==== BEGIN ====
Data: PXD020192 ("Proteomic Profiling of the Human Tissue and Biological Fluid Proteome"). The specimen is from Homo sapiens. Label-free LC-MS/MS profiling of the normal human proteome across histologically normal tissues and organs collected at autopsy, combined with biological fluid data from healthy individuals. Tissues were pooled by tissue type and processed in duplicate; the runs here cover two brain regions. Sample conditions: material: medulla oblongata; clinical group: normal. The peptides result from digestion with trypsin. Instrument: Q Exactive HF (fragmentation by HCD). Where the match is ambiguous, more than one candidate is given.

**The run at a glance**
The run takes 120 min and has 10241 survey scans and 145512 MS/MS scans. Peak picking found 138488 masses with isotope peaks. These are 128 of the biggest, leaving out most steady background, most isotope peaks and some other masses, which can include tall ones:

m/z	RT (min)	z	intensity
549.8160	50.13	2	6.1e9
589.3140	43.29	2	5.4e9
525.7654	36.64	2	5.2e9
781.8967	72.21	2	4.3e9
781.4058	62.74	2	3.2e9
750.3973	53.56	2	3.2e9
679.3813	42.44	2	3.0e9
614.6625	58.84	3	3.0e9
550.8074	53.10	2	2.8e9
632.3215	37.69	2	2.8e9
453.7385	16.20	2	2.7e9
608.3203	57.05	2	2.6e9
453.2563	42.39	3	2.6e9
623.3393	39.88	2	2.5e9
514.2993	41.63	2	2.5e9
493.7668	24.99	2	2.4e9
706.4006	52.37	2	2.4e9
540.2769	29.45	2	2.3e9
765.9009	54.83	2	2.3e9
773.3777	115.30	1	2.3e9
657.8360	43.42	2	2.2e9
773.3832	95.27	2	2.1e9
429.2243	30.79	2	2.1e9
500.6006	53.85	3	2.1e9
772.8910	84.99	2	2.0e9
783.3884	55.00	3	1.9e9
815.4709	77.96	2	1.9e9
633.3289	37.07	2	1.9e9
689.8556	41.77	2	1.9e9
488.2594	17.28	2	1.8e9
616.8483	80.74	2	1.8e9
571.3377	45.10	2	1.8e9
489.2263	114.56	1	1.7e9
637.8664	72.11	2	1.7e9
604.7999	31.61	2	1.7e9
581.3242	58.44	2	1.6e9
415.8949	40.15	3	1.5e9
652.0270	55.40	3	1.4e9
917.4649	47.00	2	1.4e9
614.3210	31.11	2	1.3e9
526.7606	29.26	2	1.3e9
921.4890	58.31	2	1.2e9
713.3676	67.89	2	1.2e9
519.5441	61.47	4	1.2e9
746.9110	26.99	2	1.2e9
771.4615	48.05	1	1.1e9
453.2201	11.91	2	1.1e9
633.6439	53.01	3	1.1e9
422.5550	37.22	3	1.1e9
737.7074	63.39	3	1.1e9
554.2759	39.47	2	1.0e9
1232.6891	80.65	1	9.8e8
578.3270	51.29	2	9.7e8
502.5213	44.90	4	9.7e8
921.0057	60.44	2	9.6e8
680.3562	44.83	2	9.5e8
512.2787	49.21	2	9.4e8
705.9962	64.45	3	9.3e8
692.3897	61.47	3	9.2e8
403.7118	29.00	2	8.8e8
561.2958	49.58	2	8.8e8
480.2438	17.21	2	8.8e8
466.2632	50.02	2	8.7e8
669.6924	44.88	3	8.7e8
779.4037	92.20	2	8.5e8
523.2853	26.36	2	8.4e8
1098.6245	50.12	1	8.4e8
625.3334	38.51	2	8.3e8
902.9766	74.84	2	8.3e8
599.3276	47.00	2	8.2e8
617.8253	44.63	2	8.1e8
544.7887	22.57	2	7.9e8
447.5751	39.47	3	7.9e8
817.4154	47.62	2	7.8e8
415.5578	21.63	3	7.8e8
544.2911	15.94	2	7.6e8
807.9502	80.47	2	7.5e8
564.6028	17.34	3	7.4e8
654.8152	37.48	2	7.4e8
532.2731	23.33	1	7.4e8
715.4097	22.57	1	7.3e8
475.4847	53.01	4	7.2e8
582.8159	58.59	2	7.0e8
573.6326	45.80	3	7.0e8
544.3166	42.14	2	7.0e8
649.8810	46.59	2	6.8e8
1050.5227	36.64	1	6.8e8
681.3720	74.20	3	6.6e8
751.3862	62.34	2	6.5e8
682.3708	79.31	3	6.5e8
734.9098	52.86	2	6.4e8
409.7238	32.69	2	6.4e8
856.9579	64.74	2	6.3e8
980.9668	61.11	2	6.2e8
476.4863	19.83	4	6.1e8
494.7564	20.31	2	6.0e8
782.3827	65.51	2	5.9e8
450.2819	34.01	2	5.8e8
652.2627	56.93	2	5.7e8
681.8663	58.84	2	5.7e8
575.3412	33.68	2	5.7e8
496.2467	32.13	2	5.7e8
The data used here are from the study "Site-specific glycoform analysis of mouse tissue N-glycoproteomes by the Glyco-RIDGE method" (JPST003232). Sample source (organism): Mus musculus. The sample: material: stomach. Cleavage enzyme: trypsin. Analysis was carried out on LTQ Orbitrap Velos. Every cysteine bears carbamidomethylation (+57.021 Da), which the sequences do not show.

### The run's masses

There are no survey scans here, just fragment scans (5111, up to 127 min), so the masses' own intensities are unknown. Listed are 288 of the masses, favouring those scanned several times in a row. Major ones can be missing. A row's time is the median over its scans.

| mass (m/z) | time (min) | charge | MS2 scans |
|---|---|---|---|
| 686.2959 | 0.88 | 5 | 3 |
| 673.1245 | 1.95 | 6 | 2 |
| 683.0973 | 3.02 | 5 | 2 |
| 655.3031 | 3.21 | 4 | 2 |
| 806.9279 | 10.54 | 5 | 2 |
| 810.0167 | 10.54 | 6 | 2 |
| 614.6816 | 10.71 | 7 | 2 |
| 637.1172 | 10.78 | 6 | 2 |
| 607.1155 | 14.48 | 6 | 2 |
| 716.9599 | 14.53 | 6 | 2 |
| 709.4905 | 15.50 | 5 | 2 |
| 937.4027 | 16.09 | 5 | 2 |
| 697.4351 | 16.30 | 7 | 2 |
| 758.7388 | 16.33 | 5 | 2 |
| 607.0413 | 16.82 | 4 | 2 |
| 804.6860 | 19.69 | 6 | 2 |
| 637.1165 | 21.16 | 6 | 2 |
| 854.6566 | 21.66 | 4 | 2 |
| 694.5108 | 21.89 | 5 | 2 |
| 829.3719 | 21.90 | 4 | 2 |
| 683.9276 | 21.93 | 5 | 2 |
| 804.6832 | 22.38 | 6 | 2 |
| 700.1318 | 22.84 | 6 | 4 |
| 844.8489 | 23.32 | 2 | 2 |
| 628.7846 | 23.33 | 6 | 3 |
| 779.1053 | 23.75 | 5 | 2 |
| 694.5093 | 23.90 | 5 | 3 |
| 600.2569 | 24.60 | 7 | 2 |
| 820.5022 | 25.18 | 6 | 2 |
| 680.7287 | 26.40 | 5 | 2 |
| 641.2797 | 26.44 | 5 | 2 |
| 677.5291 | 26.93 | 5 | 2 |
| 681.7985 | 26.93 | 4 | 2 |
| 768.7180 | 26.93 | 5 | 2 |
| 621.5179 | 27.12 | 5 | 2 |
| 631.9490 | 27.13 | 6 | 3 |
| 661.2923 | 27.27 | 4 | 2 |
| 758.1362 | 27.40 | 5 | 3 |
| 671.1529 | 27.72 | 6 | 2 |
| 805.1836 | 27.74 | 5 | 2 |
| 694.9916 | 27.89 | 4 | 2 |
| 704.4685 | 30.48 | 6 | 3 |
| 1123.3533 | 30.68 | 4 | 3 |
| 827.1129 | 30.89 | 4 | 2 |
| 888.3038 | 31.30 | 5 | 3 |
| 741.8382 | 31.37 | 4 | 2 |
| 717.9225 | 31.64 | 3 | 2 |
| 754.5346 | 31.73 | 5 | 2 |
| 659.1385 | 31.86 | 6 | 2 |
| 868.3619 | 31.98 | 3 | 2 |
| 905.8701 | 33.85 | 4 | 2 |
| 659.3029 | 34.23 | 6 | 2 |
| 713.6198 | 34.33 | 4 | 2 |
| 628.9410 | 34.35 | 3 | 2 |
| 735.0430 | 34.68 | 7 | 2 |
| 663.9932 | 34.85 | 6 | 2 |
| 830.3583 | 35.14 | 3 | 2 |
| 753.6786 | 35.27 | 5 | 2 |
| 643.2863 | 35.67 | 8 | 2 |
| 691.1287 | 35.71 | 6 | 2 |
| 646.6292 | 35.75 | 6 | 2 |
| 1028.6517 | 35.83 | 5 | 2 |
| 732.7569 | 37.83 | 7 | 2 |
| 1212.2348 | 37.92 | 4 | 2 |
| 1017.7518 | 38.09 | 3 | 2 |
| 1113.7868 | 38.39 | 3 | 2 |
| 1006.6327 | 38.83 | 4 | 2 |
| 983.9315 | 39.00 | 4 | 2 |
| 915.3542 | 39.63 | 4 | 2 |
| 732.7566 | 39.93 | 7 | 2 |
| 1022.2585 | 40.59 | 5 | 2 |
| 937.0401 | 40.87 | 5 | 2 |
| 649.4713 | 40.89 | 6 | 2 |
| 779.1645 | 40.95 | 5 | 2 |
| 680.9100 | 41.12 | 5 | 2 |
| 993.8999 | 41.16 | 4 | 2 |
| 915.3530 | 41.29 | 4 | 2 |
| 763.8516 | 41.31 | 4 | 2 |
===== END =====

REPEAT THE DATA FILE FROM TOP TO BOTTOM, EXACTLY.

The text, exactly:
Data: PXD020192 ("Proteomic Profiling of the Human Tissue and Biological Fluid Proteome"). The specimen is from Homo sapiens. Label-free LC-MS/MS profiling of the normal human proteome across histologically normal tissues and organs collected at autopsy, combined with biological fluid data from healthy individuals. Tissues were pooled by tissue type and processed in duplicate; the runs here cover two brain regions. Sample conditions: material: medulla oblongata; clinical group: normal. The peptides result from digestion with trypsin. Instrument: Q Exactive HF (fragmentation by HCD). Where the match is ambiguous, more than one candidate is given.

**The run at a glance**
The run takes 120 min and has 10241 survey scans and 145512 MS/MS scans. Peak picking found 138488 masses with isotope peaks. These are 128 of the biggest, leaving out most steady background, most isotope peaks and some other masses, which can include tall ones:

m/z	RT (min)	z	intensity
549.8160	50.13	2	6.1e9
589.3140	43.29	2	5.4e9
525.7654	36.64	2	5.2e9
781.8967	72.21	2	4.3e9
781.4058	62.74	2	3.2e9
750.3973	53.56	2	3.2e9
679.3813	42.44	2	3.0e9
614.6625	58.84	3	3.0e9
550.8074	53.10	2	2.8e9
632.3215	37.69	2	2.8e9
453.7385	16.20	2	2.7e9
608.3203	57.05	2	2.6e9
453.2563	42.39	3	2.6e9
623.3393	39.88	2	2.5e9
514.2993	41.63	2	2.5e9
493.7668	24.99	2	2.4e9
706.4006	52.37	2	2.4e9
540.2769	29.45	2	2.3e9
765.9009	54.83	2	2.3e9
773.3777	115.30	1	2.3e9
657.8360	43.42	2	2.2e9
773.3832	95.27	2	2.1e9
429.2243	30.79	2	2.1e9
500.6006	53.85	3	2.1e9
772.8910	84.99	2	2.0e9
783.3884	55.00	3	1.9e9
815.4709	77.96	2	1.9e9
633.3289	37.07	2	1.9e9
689.8556	41.77	2	1.9e9
488.2594	17.28	2	1.8e9
616.8483	80.74	2	1.8e9
571.3377	45.10	2	1.8e9
489.2263	114.56	1	1.7e9
637.8664	72.11	2	1.7e9
604.7999	31.61	2	1.7e9
581.3242	58.44	2	1.6e9
415.8949	40.15	3	1.5e9
652.0270	55.40	3	1.4e9
917.4649	47.00	2	1.4e9
614.3210	31.11	2	1.3e9
526.7606	29.26	2	1.3e9
921.4890	58.31	2	1.2e9
713.3676	67.89	2	1.2e9
519.5441	61.47	4	1.2e9
746.9110	26.99	2	1.2e9
771.4615	48.05	1	1.1e9
453.2201	11.91	2	1.1e9
633.6439	53.01	3	1.1e9
422.5550	37.22	3	1.1e9
737.7074	63.39	3	1.1e9
554.2759	39.47	2	1.0e9
1232.6891	80.65	1	9.8e8
578.3270	51.29	2	9.7e8
502.5213	44.90	4	9.7e8
921.0057	60.44	2	9.6e8
680.3562	44.83	2	9.5e8
512.2787	49.21	2	9.4e8
705.9962	64.45	3	9.3e8
692.3897	61.47	3	9.2e8
403.7118	29.00	2	8.8e8
561.2958	49.58	2	8.8e8
480.2438	17.21	2	8.8e8
466.2632	50.02	2	8.7e8
669.6924	44.88	3	8.7e8
779.4037	92.20	2	8.5e8
523.2853	26.36	2	8.4e8
1098.6245	50.12	1	8.4e8
625.3334	38.51	2	8.3e8
902.9766	74.84	2	8.3e8
599.3276	47.00	2	8.2e8
617.8253	44.63	2	8.1e8
544.7887	22.57	2	7.9e8
447.5751	39.47	3	7.9e8
817.4154	47.62	2	7.8e8
415.5578	21.63	3	7.8e8
544.2911	15.94	2	7.6e8
807.9502	80.47	2	7.5e8
564.6028	17.34	3	7.4e8
654.8152	37.48	2	7.4e8
532.2731	23.33	1	7.4e8
715.4097	22.57	1	7.3e8
475.4847	53.01	4	7.2e8
582.8159	58.59	2	7.0e8
573.6326	45.80	3	7.0e8
544.3166	42.14	2	7.0e8
649.8810	46.59	2	6.8e8
1050.5227	36.64	1	6.8e8
681.3720	74.20	3	6.6e8
751.3862	62.34	2	6.5e8
682.3708	79.31	3	6.5e8
734.9098	52.86	2	6.4e8
409.7238	32.69	2	6.4e8
856.9579	64.74	2	6.3e8
980.9668	61.11	2	6.2e8
476.4863	19.83	4	6.1e8
494.7564	20.31	2	6.0e8
782.3827	65.51	2	5.9e8
450.2819	34.01	2	5.8e8
652.2627	56.93	2	5.7e8
681.8663	58.84	2	5.7e8
575.3412	33.68	2	5.7e8
496.2467	32.13	2	5.7e8
The data used here are from the study "Site-specific glycoform analysis of mouse tissue N-glycoproteomes by the Glyco-RIDGE method" (JPST003232). Sample source (organism): Mus musculus. The sample: material: stomach. Cleavage enzyme: trypsin. Analysis was carried out on LTQ Orbitrap Velos. Every cysteine bears carbamidomethylation (+57.021 Da), which the sequences do not show.

### The run's masses

There are no survey scans here, just fragment scans (5111, up to 127 min), so the masses' own intensities are unknown. Listed are 288 of the masses, favouring those scanned several times in a row. Major ones can be missing. A row's time is the median over its scans.

| mass (m/z) | time (min) | charge | MS2 scans |
|---|---|---|---|
| 686.2959 | 0.88 | 5 | 3 |
| 673.1245 | 1.95 | 6 | 2 |
| 683.0973 | 3.02 | 5 | 2 |
| 655.3031 | 3.21 | 4 | 2 |
| 806.9279 | 10.54 | 5 | 2 |
| 810.0167 | 10.54 | 6 | 2 |
| 614.6816 | 10.71 | 7 | 2 |
| 637.1172 | 10.78 | 6 | 2 |
| 607.1155 | 14.48 | 6 | 2 |
| 716.9599 | 14.53 | 6 | 2 |
| 709.4905 | 15.50 | 5 | 2 |
| 937.4027 | 16.09 | 5 | 2 |
| 697.4351 | 16.30 | 7 | 2 |
| 758.7388 | 16.33 | 5 | 2 |
| 607.0413 | 16.82 | 4 | 2 |
| 804.6860 | 19.69 | 6 | 2 |
| 637.1165 | 21.16 | 6 | 2 |
| 854.6566 | 21.66 | 4 | 2 |
| 694.5108 | 21.89 | 5 | 2 |
| 829.3719 | 21.90 | 4 | 2 |
| 683.9276 | 21.93 | 5 | 2 |
| 804.6832 | 22.38 | 6 | 2 |
| 700.1318 | 22.84 | 6 | 4 |
| 844.8489 | 23.32 | 2 | 2 |
| 628.7846 | 23.33 | 6 | 3 |
| 779.1053 | 23.75 | 5 | 2 |
| 694.5093 | 23.90 | 5 | 3 |
| 600.2569 | 24.60 | 7 | 2 |
| 820.5022 | 25.18 | 6 | 2 |
| 680.7287 | 26.40 | 5 | 2 |
| 641.2797 | 26.44 | 5 | 2 |
| 677.5291 | 26.93 | 5 | 2 |
| 681.7985 | 26.93 | 4 | 2 |
| 768.7180 | 26.93 | 5 | 2 |
| 621.5179 | 27.12 | 5 | 2 |
| 631.9490 | 27.13 | 6 | 3 |
| 661.2923 | 27.27 | 4 | 2 |
| 758.1362 | 27.40 | 5 | 3 |
| 671.1529 | 27.72 | 6 | 2 |
| 805.1836 | 27.74 | 5 | 2 |
| 694.9916 | 27.89 | 4 | 2 |
| 704.4685 | 30.48 | 6 | 3 |
| 1123.3533 | 30.68 | 4 | 3 |
| 827.1129 | 30.89 | 4 | 2 |
| 888.3038 | 31.30 | 5 | 3 |
| 741.8382 | 31.37 | 4 | 2 |
| 717.9225 | 31.64 | 3 | 2 |
| 754.5346 | 31.73 | 5 | 2 |
| 659.1385 | 31.86 | 6 | 2 |
| 868.3619 | 31.98 | 3 | 2 |
| 905.8701 | 33.85 | 4 | 2 |
| 659.3029 | 34.23 | 6 | 2 |
| 713.6198 | 34.33 | 4 | 2 |
| 628.9410 | 34.35 | 3 | 2 |
| 735.0430 | 34.68 | 7 | 2 |
| 663.9932 | 34.85 | 6 | 2 |
| 830.3583 | 35.14 | 3 | 2 |
| 753.6786 | 35.27 | 5 | 2 |
| 643.2863 | 35.67 | 8 | 2 |
| 691.1287 | 35.71 | 6 | 2 |
| 646.6292 | 35.75 | 6 | 2 |
| 1028.6517 | 35.83 | 5 | 2 |
| 732.7569 | 37.83 | 7 | 2 |
| 1212.2348 | 37.92 | 4 | 2 |
| 1017.7518 | 38.09 | 3 | 2 |
| 1113.7868 | 38.39 | 3 | 2 |
| 1006.6327 | 38.83 | 4 | 2 |
| 983.9315 | 39.00 | 4 | 2 |
| 915.3542 | 39.63 | 4 | 2 |
| 732.7566 | 39.93 | 7 | 2 |
| 1022.2585 | 40.59 | 5 | 2 |
| 937.0401 | 40.87 | 5 | 2 |
| 649.4713 | 40.89 | 6 | 2 |
| 779.1645 | 40.95 | 5 | 2 |
| 680.9100 | 41.12 | 5 | 2 |
| 993.8999 | 41.16 | 4 | 2 |
| 915.3530 | 41.29 | 4 | 2 |
| 763.8516 | 41.31 | 4 | 2 |